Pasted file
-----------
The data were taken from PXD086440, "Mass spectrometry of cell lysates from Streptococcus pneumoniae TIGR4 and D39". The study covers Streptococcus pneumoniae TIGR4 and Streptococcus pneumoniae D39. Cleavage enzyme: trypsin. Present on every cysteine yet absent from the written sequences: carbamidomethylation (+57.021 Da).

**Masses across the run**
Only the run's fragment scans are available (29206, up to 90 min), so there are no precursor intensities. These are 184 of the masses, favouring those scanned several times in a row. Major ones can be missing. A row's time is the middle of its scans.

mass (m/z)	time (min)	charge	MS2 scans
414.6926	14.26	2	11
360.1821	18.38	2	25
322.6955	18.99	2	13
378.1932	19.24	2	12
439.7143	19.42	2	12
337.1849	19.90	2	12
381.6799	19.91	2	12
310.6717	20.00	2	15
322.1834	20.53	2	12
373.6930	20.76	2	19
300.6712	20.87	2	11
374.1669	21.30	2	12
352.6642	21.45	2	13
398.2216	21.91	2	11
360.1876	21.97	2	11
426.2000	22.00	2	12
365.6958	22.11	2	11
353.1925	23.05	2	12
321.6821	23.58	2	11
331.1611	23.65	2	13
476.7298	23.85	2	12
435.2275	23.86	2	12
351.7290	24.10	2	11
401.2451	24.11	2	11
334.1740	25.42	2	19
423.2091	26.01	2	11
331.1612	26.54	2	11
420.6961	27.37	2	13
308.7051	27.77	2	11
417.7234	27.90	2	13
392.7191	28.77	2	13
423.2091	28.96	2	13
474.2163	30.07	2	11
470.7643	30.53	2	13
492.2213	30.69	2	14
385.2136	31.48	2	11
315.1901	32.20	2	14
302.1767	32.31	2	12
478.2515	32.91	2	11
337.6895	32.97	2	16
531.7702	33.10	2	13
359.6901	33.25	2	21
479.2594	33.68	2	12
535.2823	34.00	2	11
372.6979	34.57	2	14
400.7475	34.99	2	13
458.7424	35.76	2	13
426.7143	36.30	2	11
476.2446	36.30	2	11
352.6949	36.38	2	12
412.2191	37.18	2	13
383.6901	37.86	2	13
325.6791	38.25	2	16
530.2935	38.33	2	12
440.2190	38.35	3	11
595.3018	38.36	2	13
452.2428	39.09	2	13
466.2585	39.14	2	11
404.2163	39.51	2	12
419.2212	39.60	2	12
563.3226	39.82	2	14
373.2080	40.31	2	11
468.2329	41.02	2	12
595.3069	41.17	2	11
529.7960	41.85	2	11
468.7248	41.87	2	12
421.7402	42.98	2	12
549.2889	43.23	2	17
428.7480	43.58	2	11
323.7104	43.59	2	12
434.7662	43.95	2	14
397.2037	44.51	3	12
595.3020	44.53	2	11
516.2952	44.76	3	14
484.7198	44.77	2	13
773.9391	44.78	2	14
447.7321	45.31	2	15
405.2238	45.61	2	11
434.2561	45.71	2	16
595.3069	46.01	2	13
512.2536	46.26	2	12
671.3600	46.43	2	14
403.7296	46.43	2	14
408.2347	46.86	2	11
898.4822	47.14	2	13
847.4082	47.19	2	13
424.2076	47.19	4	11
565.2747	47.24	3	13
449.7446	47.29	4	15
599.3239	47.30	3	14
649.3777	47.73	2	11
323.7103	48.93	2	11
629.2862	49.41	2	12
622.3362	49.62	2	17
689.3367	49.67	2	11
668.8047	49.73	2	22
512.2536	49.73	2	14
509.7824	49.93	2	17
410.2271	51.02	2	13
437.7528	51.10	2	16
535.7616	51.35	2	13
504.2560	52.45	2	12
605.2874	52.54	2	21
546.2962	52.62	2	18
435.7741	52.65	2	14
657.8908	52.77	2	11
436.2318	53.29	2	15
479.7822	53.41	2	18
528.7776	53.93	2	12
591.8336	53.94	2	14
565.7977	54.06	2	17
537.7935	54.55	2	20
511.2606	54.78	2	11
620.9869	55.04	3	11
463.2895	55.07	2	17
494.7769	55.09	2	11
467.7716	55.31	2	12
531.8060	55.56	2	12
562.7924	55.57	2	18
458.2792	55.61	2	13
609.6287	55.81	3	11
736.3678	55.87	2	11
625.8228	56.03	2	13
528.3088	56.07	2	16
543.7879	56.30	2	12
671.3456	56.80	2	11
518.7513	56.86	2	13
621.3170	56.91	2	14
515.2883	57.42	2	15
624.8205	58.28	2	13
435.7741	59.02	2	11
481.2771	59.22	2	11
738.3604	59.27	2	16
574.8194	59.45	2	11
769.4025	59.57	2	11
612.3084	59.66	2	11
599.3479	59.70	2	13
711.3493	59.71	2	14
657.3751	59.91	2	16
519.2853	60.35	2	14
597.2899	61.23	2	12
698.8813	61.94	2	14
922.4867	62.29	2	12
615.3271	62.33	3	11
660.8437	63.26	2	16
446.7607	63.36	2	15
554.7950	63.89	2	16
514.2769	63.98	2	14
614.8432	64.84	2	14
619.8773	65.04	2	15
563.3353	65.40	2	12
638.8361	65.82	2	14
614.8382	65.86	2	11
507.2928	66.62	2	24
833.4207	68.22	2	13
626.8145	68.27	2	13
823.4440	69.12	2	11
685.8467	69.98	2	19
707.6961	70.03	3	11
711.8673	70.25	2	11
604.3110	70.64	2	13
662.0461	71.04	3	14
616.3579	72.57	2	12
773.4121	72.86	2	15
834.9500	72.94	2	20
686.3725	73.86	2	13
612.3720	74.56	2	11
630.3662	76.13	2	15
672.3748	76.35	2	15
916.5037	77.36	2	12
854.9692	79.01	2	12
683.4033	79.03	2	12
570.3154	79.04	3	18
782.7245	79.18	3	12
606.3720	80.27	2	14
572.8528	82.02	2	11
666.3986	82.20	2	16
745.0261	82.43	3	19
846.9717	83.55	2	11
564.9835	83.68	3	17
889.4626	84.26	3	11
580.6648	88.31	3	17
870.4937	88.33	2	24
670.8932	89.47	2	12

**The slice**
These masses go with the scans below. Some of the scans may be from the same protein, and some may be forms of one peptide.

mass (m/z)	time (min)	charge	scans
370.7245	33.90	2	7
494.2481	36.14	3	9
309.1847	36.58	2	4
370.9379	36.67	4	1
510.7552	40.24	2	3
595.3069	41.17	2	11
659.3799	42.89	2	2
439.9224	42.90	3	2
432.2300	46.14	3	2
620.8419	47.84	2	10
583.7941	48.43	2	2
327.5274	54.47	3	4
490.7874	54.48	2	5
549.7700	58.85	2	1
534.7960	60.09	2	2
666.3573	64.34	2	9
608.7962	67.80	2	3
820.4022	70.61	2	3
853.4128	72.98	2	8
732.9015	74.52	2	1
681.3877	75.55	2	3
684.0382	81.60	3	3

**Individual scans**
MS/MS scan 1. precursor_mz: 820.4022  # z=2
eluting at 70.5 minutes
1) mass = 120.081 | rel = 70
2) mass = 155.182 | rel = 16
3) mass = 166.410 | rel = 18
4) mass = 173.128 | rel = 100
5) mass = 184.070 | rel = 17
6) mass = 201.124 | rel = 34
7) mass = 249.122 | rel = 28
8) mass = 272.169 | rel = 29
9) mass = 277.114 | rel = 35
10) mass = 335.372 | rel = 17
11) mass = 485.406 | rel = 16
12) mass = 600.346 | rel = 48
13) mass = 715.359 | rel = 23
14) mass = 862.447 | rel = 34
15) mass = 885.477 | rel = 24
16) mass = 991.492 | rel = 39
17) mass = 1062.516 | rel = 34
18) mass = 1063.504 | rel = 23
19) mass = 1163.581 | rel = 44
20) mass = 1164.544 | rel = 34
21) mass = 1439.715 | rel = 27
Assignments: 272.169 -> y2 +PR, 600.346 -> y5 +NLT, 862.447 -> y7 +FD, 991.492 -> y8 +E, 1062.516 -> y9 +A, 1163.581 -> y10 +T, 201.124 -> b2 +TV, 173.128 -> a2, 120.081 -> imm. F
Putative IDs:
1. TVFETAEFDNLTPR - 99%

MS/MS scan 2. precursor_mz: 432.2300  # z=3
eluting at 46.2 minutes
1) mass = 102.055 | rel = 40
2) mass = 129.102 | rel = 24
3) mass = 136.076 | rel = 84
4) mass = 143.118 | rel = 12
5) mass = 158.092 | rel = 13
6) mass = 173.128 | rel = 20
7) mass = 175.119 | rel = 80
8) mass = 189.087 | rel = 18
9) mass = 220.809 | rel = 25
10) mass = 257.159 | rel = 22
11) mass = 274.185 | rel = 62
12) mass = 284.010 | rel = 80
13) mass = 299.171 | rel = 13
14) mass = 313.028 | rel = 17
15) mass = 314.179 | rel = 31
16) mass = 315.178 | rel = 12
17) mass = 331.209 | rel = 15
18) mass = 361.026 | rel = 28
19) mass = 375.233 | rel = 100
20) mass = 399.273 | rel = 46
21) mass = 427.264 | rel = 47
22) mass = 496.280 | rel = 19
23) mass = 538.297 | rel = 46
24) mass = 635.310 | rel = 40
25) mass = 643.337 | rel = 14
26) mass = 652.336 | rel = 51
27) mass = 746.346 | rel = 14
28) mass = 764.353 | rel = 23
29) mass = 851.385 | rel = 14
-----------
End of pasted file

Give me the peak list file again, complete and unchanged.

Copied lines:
The data were taken from PXD086440, "Mass spectrometry of cell lysates from Streptococcus pneumoniae TIGR4 and D39". The study covers Streptococcus pneumoniae TIGR4 and Streptococcus pneumoniae D39. Cleavage enzyme: trypsin. Present on every cysteine yet absent from the written sequences: carbamidomethylation (+57.021 Da).

**Masses across the run**
Only the run's fragment scans are available (29206, up to 90 min), so there are no precursor intensities. These are 184 of the masses, favouring those scanned several times in a row. Major ones can be missing. A row's time is the middle of its scans.

mass (m/z)	time (min)	charge	MS2 scans
414.6926	14.26	2	11
360.1821	18.38	2	25
322.6955	18.99	2	13
378.1932	19.24	2	12
439.7143	19.42	2	12
337.1849	19.90	2	12
381.6799	19.91	2	12
310.6717	20.00	2	15
322.1834	20.53	2	12
373.6930	20.76	2	19
300.6712	20.87	2	11
374.1669	21.30	2	12
352.6642	21.45	2	13
398.2216	21.91	2	11
360.1876	21.97	2	11
426.2000	22.00	2	12
365.6958	22.11	2	11
353.1925	23.05	2	12
321.6821	23.58	2	11
331.1611	23.65	2	13
476.7298	23.85	2	12
435.2275	23.86	2	12
351.7290	24.10	2	11
401.2451	24.11	2	11
334.1740	25.42	2	19
423.2091	26.01	2	11
331.1612	26.54	2	11
420.6961	27.37	2	13
308.7051	27.77	2	11
417.7234	27.90	2	13
392.7191	28.77	2	13
423.2091	28.96	2	13
474.2163	30.07	2	11
470.7643	30.53	2	13
492.2213	30.69	2	14
385.2136	31.48	2	11
315.1901	32.20	2	14
302.1767	32.31	2	12
478.2515	32.91	2	11
337.6895	32.97	2	16
531.7702	33.10	2	13
359.6901	33.25	2	21
479.2594	33.68	2	12
535.2823	34.00	2	11
372.6979	34.57	2	14
400.7475	34.99	2	13
458.7424	35.76	2	13
426.7143	36.30	2	11
476.2446	36.30	2	11
352.6949	36.38	2	12
412.2191	37.18	2	13
383.6901	37.86	2	13
325.6791	38.25	2	16
530.2935	38.33	2	12
440.2190	38.35	3	11
595.3018	38.36	2	13
452.2428	39.09	2	13
466.2585	39.14	2	11
404.2163	39.51	2	12
419.2212	39.60	2	12
563.3226	39.82	2	14
373.2080	40.31	2	11
468.2329	41.02	2	12
595.3069	41.17	2	11
529.7960	41.85	2	11
468.7248	41.87	2	12
421.7402	42.98	2	12
549.2889	43.23	2	17
428.7480	43.58	2	11
323.7104	43.59	2	12
434.7662	43.95	2	14
397.2037	44.51	3	12
595.3020	44.53	2	11
516.2952	44.76	3	14
484.7198	44.77	2	13
773.9391	44.78	2	14
447.7321	45.31	2	15
405.2238	45.61	2	11
434.2561	45.71	2	16
595.3069	46.01	2	13
512.2536	46.26	2	12
671.3600	46.43	2	14
403.7296	46.43	2	14
408.2347	46.86	2	11
898.4822	47.14	2	13
847.4082	47.19	2	13
424.2076	47.19	4	11
565.2747	47.24	3	13
449.7446	47.29	4	15
599.3239	47.30	3	14
649.3777	47.73	2	11
323.7103	48.93	2	11
629.2862	49.41	2	12
622.3362	49.62	2	17
689.3367	49.67	2	11
668.8047	49.73	2	22
512.2536	49.73	2	14
509.7824	49.93	2	17
410.2271	51.02	2	13
437.7528	51.10	2	16
535.7616	51.35	2	13
504.2560	52.45	2	12
605.2874	52.54	2	21
546.2962	52.62	2	18
435.7741	52.65	2	14
657.8908	52.77	2	11
436.2318	53.29	2	15
479.7822	53.41	2	18
528.7776	53.93	2	12
591.8336	53.94	2	14
565.7977	54.06	2	17
537.7935	54.55	2	20
511.2606	54.78	2	11
620.9869	55.04	3	11
463.2895	55.07	2	17
494.7769	55.09	2	11
467.7716	55.31	2	12
531.8060	55.56	2	12
562.7924	55.57	2	18
458.2792	55.61	2	13
609.6287	55.81	3	11
736.3678	55.87	2	11
625.8228	56.03	2	13
528.3088	56.07	2	16
543.7879	56.30	2	12
671.3456	56.80	2	11
518.7513	56.86	2	13
621.3170	56.91	2	14
515.2883	57.42	2	15
624.8205	58.28	2	13
435.7741	59.02	2	11
481.2771	59.22	2	11
738.3604	59.27	2	16
574.8194	59.45	2	11
769.4025	59.57	2	11
612.3084	59.66	2	11
599.3479	59.70	2	13
711.3493	59.71	2	14
657.3751	59.91	2	16
519.2853	60.35	2	14
597.2899	61.23	2	12
698.8813	61.94	2	14
922.4867	62.29	2	12
615.3271	62.33	3	11
660.8437	63.26	2	16
446.7607	63.36	2	15
554.7950	63.89	2	16
514.2769	63.98	2	14
614.8432	64.84	2	14
619.8773	65.04	2	15
563.3353	65.40	2	12
638.8361	65.82	2	14
614.8382	65.86	2	11
507.2928	66.62	2	24
833.4207	68.22	2	13
626.8145	68.27	2	13
823.4440	69.12	2	11
685.8467	69.98	2	19
707.6961	70.03	3	11
711.8673	70.25	2	11
604.3110	70.64	2	13
662.0461	71.04	3	14
616.3579	72.57	2	12
773.4121	72.86	2	15
834.9500	72.94	2	20
686.3725	73.86	2	13
612.3720	74.56	2	11
630.3662	76.13	2	15
672.3748	76.35	2	15
916.5037	77.36	2	12
854.9692	79.01	2	12
683.4033	79.03	2	12
570.3154	79.04	3	18
782.7245	79.18	3	12
606.3720	80.27	2	14
572.8528	82.02	2	11
666.3986	82.20	2	16
745.0261	82.43	3	19
846.9717	83.55	2	11
564.9835	83.68	3	17
889.4626	84.26	3	11
580.6648	88.31	3	17
870.4937	88.33	2	24
670.8932	89.47	2	12

**The slice**
These masses go with the scans below. Some of the scans may be from the same protein, and some may be forms of one peptide.

mass (m/z)	time (min)	charge	scans
370.7245	33.90	2	7
494.2481	36.14	3	9
309.1847	36.58	2	4
370.9379	36.67	4	1
510.7552	40.24	2	3
595.3069	41.17	2	11
659.3799	42.89	2	2
439.9224	42.90	3	2
432.2300	46.14	3	2
620.8419	47.84	2	10
583.7941	48.43	2	2
327.5274	54.47	3	4
490.7874	54.48	2	5
549.7700	58.85	2	1
534.7960	60.09	2	2
666.3573	64.34	2	9
608.7962	67.80	2	3
820.4022	70.61	2	3
853.4128	72.98	2	8
732.9015	74.52	2	1
681.3877	75.55	2	3
684.0382	81.60	3	3

**Individual scans**
MS/MS scan 1. precursor_mz: 820.4022  # z=2
eluting at 70.5 minutes
1) mass = 120.081 | rel = 70
2) mass = 155.182 | rel = 16
3) mass = 166.410 | rel = 18
4) mass = 173.128 | rel = 100
5) mass = 184.070 | rel = 17
6) mass = 201.124 | rel = 34
7) mass = 249.122 | rel = 28
8) mass = 272.169 | rel = 29
9) mass = 277.114 | rel = 35
10) mass = 335.372 | rel = 17
11) mass = 485.406 | rel = 16
12) mass = 600.346 | rel = 48
13) mass = 715.359 | rel = 23
14) mass = 862.447 | rel = 34
15) mass = 885.477 | rel = 24
16) mass = 991.492 | rel = 39
17) mass = 1062.516 | rel = 34
18) mass = 1063.504 | rel = 23
19) mass = 1163.581 | rel = 44
20) mass = 1164.544 | rel = 34
21) mass = 1439.715 | rel = 27
Assignments: 272.169 -> y2 +PR, 600.346 -> y5 +NLT, 862.447 -> y7 +FD, 991.492 -> y8 +E, 1062.516 -> y9 +A, 1163.581 -> y10 +T, 201.124 -> b2 +TV, 173.128 -> a2, 120.081 -> imm. F
Putative IDs:
1. TVFETAEFDNLTPR - 99%

MS/MS scan 2. precursor_mz: 432.2300  # z=3
eluting at 46.2 minutes
1) mass = 102.055 | rel = 40
2) mass = 129.102 | rel = 24
3) mass = 136.076 | rel = 84
4) mass = 143.118 | rel = 12
5) mass = 158.092 | rel = 13
6) mass = 173.128 | rel = 20
7) mass = 175.119 | rel = 80
8) mass = 189.087 | rel = 18
9) mass = 220.809 | rel = 25
10) mass = 257.159 | rel = 22
11) mass = 274.185 | rel = 62
12) mass = 284.010 | rel = 80
13) mass = 299.171 | rel = 13
14) mass = 313.028 | rel = 17
15) mass = 314.179 | rel = 31
16) mass = 315.178 | rel = 12
17) mass = 331.209 | rel = 15
18) mass = 361.026 | rel = 28
19) mass = 375.233 | rel = 100
20) mass = 399.273 | rel = 46
21) mass = 427.264 | rel = 47
22) mass = 496.280 | rel = 19
23) mass = 538.297 | rel = 46
24) mass = 635.310 | rel = 40
25) mass = 643.337 | rel = 14
26) mass = 652.336 | rel = 51
27) mass = 746.346 | rel = 14
28) mass = 764.353 | rel = 23
29) mass = 851.385 | rel = 14